To open up this photo in Inkscape, go to File-->Import on the main menu:
Find your file on the computer and click "Open". You will then get a pop up window with the following boxes checked. Press "OK" to continue:
Your photo will probably be huge, so you will need to resize it. To resize, hold the CTRL button on your keyboard as you move the rectangular box inward to make the image smaller. (Click here to read more about resizing)
Your photo should be on a layer of its own, placed below all other layers. You will probably want to change the opacity so that your photo is slightly transparent. This will enable you to see more clearly as you draw your diagram, instead of having the photo obstruct your view.
Opacity can be changed on the Layers side menu, or on the Fill and Stroke menu under "Stroke Style". (Tip: Use the Layers side menu if you want to change the opacity of everything on that layer. Use the Fill and Stroke menu if you only want to change the opacity of a few items on the layer).
Below is a screenshot of opacity on the Layers side menu. I've turned mine down to 75%.
When you are finished importing your photo and turning down the opacity, remember to lock this layer into place. This will prevent you from moving the photo as you are drawing your diagram.
Now, add a new layer on top of the photo layer. This will be you diagram layer.
Begin drawing your diagram as usual. Here are a couple of screenshots of in process drawing (I use Guides to keep everything straight):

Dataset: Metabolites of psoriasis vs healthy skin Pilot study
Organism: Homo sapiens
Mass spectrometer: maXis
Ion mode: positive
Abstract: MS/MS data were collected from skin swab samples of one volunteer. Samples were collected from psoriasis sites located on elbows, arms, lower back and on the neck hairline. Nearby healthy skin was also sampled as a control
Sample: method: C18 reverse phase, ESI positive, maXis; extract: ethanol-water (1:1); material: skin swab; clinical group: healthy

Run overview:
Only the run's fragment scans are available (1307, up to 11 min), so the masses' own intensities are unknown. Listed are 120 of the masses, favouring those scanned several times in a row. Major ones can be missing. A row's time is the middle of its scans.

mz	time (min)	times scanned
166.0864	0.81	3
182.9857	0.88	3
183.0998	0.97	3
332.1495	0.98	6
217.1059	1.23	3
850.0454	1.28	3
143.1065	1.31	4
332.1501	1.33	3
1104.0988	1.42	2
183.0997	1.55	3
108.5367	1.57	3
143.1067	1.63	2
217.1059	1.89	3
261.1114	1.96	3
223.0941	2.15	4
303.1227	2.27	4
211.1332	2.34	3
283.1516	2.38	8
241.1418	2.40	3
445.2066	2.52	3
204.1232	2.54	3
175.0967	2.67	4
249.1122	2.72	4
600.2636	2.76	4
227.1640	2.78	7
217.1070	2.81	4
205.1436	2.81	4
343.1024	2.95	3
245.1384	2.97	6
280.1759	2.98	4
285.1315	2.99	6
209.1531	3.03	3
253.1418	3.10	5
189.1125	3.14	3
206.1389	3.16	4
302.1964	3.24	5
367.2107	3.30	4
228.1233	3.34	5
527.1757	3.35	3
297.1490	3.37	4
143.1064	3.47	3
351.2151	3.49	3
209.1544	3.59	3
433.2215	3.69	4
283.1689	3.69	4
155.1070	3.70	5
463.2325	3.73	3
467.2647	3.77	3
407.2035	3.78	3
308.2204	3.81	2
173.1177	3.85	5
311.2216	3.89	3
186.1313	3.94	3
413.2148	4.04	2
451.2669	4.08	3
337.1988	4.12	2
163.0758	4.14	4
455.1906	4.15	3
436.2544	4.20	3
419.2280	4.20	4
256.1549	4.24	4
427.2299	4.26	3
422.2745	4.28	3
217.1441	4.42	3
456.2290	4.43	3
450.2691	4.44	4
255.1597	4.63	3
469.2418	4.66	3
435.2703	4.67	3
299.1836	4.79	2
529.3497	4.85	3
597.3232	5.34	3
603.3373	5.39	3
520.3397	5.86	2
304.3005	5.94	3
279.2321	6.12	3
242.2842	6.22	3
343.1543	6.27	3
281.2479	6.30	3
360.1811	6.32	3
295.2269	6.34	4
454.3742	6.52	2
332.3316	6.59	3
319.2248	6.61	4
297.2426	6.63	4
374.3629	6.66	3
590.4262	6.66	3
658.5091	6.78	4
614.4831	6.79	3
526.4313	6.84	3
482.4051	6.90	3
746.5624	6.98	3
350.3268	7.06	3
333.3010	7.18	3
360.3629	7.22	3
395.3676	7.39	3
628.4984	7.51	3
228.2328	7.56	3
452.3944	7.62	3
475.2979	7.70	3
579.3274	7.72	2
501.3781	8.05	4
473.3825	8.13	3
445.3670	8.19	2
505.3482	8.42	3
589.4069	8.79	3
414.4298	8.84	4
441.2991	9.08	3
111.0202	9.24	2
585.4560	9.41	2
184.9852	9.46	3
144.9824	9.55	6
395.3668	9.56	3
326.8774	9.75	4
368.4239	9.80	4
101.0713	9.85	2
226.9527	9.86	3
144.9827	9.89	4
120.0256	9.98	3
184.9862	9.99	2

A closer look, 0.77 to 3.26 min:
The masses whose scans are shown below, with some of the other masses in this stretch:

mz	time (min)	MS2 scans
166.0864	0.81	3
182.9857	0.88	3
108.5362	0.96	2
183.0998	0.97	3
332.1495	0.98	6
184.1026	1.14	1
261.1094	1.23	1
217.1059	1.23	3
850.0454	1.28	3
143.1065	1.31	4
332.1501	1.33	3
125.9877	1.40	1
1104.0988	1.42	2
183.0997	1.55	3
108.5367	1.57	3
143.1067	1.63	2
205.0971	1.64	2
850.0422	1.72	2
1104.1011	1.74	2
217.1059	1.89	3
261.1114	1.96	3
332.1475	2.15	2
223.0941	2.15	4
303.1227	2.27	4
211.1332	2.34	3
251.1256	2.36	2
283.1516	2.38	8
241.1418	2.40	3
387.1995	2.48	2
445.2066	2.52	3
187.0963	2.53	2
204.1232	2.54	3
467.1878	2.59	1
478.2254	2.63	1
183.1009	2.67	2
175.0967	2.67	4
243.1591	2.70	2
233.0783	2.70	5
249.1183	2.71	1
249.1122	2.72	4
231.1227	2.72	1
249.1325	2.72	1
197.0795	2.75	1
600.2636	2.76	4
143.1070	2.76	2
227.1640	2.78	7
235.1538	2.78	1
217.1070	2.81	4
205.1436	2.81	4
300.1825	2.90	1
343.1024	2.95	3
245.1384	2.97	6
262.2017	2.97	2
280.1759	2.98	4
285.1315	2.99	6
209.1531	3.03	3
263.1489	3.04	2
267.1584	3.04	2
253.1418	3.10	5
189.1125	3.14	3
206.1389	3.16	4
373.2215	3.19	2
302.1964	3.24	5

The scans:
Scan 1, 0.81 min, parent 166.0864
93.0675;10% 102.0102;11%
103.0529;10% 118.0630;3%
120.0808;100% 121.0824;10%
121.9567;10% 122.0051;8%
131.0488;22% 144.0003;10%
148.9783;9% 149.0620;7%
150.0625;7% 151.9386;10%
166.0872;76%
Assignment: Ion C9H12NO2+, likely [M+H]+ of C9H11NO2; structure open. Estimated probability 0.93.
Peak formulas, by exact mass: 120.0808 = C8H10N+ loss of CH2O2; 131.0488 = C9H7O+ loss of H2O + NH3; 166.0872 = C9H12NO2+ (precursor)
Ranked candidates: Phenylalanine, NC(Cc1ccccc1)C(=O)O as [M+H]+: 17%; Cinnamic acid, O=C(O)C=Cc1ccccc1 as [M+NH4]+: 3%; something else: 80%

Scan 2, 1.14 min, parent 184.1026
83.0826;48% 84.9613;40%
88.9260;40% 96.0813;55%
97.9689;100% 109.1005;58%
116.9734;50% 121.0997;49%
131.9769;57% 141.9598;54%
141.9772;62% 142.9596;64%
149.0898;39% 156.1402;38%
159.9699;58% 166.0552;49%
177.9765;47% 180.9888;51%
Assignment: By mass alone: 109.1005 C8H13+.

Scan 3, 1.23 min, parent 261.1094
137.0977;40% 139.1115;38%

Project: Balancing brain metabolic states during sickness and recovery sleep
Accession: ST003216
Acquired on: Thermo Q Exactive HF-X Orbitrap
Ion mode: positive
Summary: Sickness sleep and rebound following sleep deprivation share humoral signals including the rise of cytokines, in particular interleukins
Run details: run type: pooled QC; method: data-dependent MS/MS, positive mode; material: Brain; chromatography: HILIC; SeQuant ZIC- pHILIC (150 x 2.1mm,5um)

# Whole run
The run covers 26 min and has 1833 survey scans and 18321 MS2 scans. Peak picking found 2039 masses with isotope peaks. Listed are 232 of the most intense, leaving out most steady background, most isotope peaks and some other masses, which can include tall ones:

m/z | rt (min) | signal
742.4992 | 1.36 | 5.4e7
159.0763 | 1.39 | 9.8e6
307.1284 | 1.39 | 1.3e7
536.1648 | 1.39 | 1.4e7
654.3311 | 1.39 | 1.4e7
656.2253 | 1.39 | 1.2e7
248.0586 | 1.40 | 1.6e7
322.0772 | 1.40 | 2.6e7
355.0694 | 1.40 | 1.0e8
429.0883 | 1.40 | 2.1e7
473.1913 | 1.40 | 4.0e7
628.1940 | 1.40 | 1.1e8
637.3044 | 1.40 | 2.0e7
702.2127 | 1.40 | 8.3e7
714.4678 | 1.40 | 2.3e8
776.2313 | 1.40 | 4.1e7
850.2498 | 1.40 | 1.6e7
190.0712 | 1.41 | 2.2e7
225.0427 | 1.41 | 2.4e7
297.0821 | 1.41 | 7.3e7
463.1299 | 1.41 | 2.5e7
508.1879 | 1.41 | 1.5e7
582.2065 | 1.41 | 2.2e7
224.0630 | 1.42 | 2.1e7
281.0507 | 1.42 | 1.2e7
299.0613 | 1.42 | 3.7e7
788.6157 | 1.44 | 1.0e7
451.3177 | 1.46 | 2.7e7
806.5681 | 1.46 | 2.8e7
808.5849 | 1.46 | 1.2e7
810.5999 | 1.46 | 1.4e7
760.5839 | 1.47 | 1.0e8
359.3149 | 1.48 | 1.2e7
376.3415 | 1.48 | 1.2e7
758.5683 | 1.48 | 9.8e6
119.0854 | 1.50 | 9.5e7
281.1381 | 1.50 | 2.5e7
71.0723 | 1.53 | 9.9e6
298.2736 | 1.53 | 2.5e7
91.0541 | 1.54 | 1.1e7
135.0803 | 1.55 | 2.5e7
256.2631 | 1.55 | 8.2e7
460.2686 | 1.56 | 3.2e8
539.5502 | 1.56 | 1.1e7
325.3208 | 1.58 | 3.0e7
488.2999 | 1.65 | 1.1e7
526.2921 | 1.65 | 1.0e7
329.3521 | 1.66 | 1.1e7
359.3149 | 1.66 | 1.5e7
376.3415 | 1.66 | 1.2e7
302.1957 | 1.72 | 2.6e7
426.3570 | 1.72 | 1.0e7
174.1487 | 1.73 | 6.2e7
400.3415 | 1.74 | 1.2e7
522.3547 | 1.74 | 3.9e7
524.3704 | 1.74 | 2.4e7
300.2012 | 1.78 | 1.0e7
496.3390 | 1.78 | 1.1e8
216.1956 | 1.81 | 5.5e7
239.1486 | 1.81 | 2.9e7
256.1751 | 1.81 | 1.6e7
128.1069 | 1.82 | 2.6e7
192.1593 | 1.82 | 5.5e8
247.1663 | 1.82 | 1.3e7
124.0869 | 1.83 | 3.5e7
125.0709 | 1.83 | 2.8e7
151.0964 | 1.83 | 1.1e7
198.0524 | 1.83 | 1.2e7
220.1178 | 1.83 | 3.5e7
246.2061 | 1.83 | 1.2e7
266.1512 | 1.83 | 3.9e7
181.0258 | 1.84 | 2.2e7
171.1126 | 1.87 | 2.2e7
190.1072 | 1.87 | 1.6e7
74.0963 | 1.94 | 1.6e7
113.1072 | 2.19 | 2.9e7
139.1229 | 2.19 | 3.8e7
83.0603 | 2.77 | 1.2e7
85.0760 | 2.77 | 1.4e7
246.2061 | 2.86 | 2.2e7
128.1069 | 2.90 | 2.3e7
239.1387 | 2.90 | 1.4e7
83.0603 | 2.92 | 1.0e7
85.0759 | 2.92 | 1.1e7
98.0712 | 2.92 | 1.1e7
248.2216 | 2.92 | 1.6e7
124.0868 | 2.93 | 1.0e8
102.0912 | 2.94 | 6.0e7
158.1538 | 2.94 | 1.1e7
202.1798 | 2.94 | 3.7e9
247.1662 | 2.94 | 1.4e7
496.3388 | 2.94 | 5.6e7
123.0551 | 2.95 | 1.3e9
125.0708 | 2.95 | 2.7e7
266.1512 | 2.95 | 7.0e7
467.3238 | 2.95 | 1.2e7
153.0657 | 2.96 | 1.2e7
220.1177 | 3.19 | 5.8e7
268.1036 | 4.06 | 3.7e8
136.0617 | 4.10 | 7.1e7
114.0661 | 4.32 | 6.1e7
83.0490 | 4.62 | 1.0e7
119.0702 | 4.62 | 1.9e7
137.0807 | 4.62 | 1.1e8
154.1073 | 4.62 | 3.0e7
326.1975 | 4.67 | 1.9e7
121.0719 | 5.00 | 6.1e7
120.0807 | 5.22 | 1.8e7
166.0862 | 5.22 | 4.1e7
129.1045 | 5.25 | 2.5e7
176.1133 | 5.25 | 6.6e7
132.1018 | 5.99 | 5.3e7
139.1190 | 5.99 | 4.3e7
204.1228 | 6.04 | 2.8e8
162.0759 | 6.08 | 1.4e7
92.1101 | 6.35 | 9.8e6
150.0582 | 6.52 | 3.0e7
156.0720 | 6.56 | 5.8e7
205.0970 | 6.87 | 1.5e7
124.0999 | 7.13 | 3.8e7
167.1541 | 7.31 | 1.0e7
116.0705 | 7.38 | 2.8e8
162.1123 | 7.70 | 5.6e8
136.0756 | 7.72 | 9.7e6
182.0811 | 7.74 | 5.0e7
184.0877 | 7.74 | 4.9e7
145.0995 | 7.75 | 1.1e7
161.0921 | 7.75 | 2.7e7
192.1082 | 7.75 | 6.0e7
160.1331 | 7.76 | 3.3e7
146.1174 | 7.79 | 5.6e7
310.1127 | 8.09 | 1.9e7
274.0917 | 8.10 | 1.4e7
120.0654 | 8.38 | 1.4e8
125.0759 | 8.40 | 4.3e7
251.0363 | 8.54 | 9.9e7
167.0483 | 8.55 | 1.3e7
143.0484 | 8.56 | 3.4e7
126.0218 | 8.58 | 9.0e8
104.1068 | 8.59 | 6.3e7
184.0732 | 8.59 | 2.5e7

After you are finished drawing your diagram, you can unlock the photo layer and delete the photo. You can also remove the photo layer entirely if you'd like.
Basic Layered Patterns
I haven't designed any layered tatting patterns, but I know there are quite a few out there. To diagram such a pattern involves creativity. You might combine various methods from this tutorial series, along with methods of your own to achieve the desired result.
Here is a very basic example involving layered rings. I won't provide too much detail, but hopefully it's enough to act as a jumping off point for your own explorations.
On the top layer, I have created a simple six ring flower. On the bottom layer, I have created a larger six ring flower, which has been rotated by 30 degrees.
Each ring in the bottom layer has been cut into two pieces, using the method from a previous post (Click Here). This enabled me to use dashed lines with 75% opacity on the inner segments, and solid lines with 100% opacity on the outer segments. (Opacity was set on the Fill and Stroke menu).
When I place the top layer on the bottom layer, I get this:
I actually worked these two layers on top of each other as seen directly above. (They were only separated after everything was finished, to show you what each component looks like). I used the Lock Layer function to prevent the bottom layer from moving as I worked on the top layer, and vice versa.
The finished diagram is meant to represent a six ring flower with another six rings layered on top. Since I've never actually tatted layered rings, I don't have a photo to go along with it. Yet, I hope it will provide ideas for those of you attempting to diagram such patterns.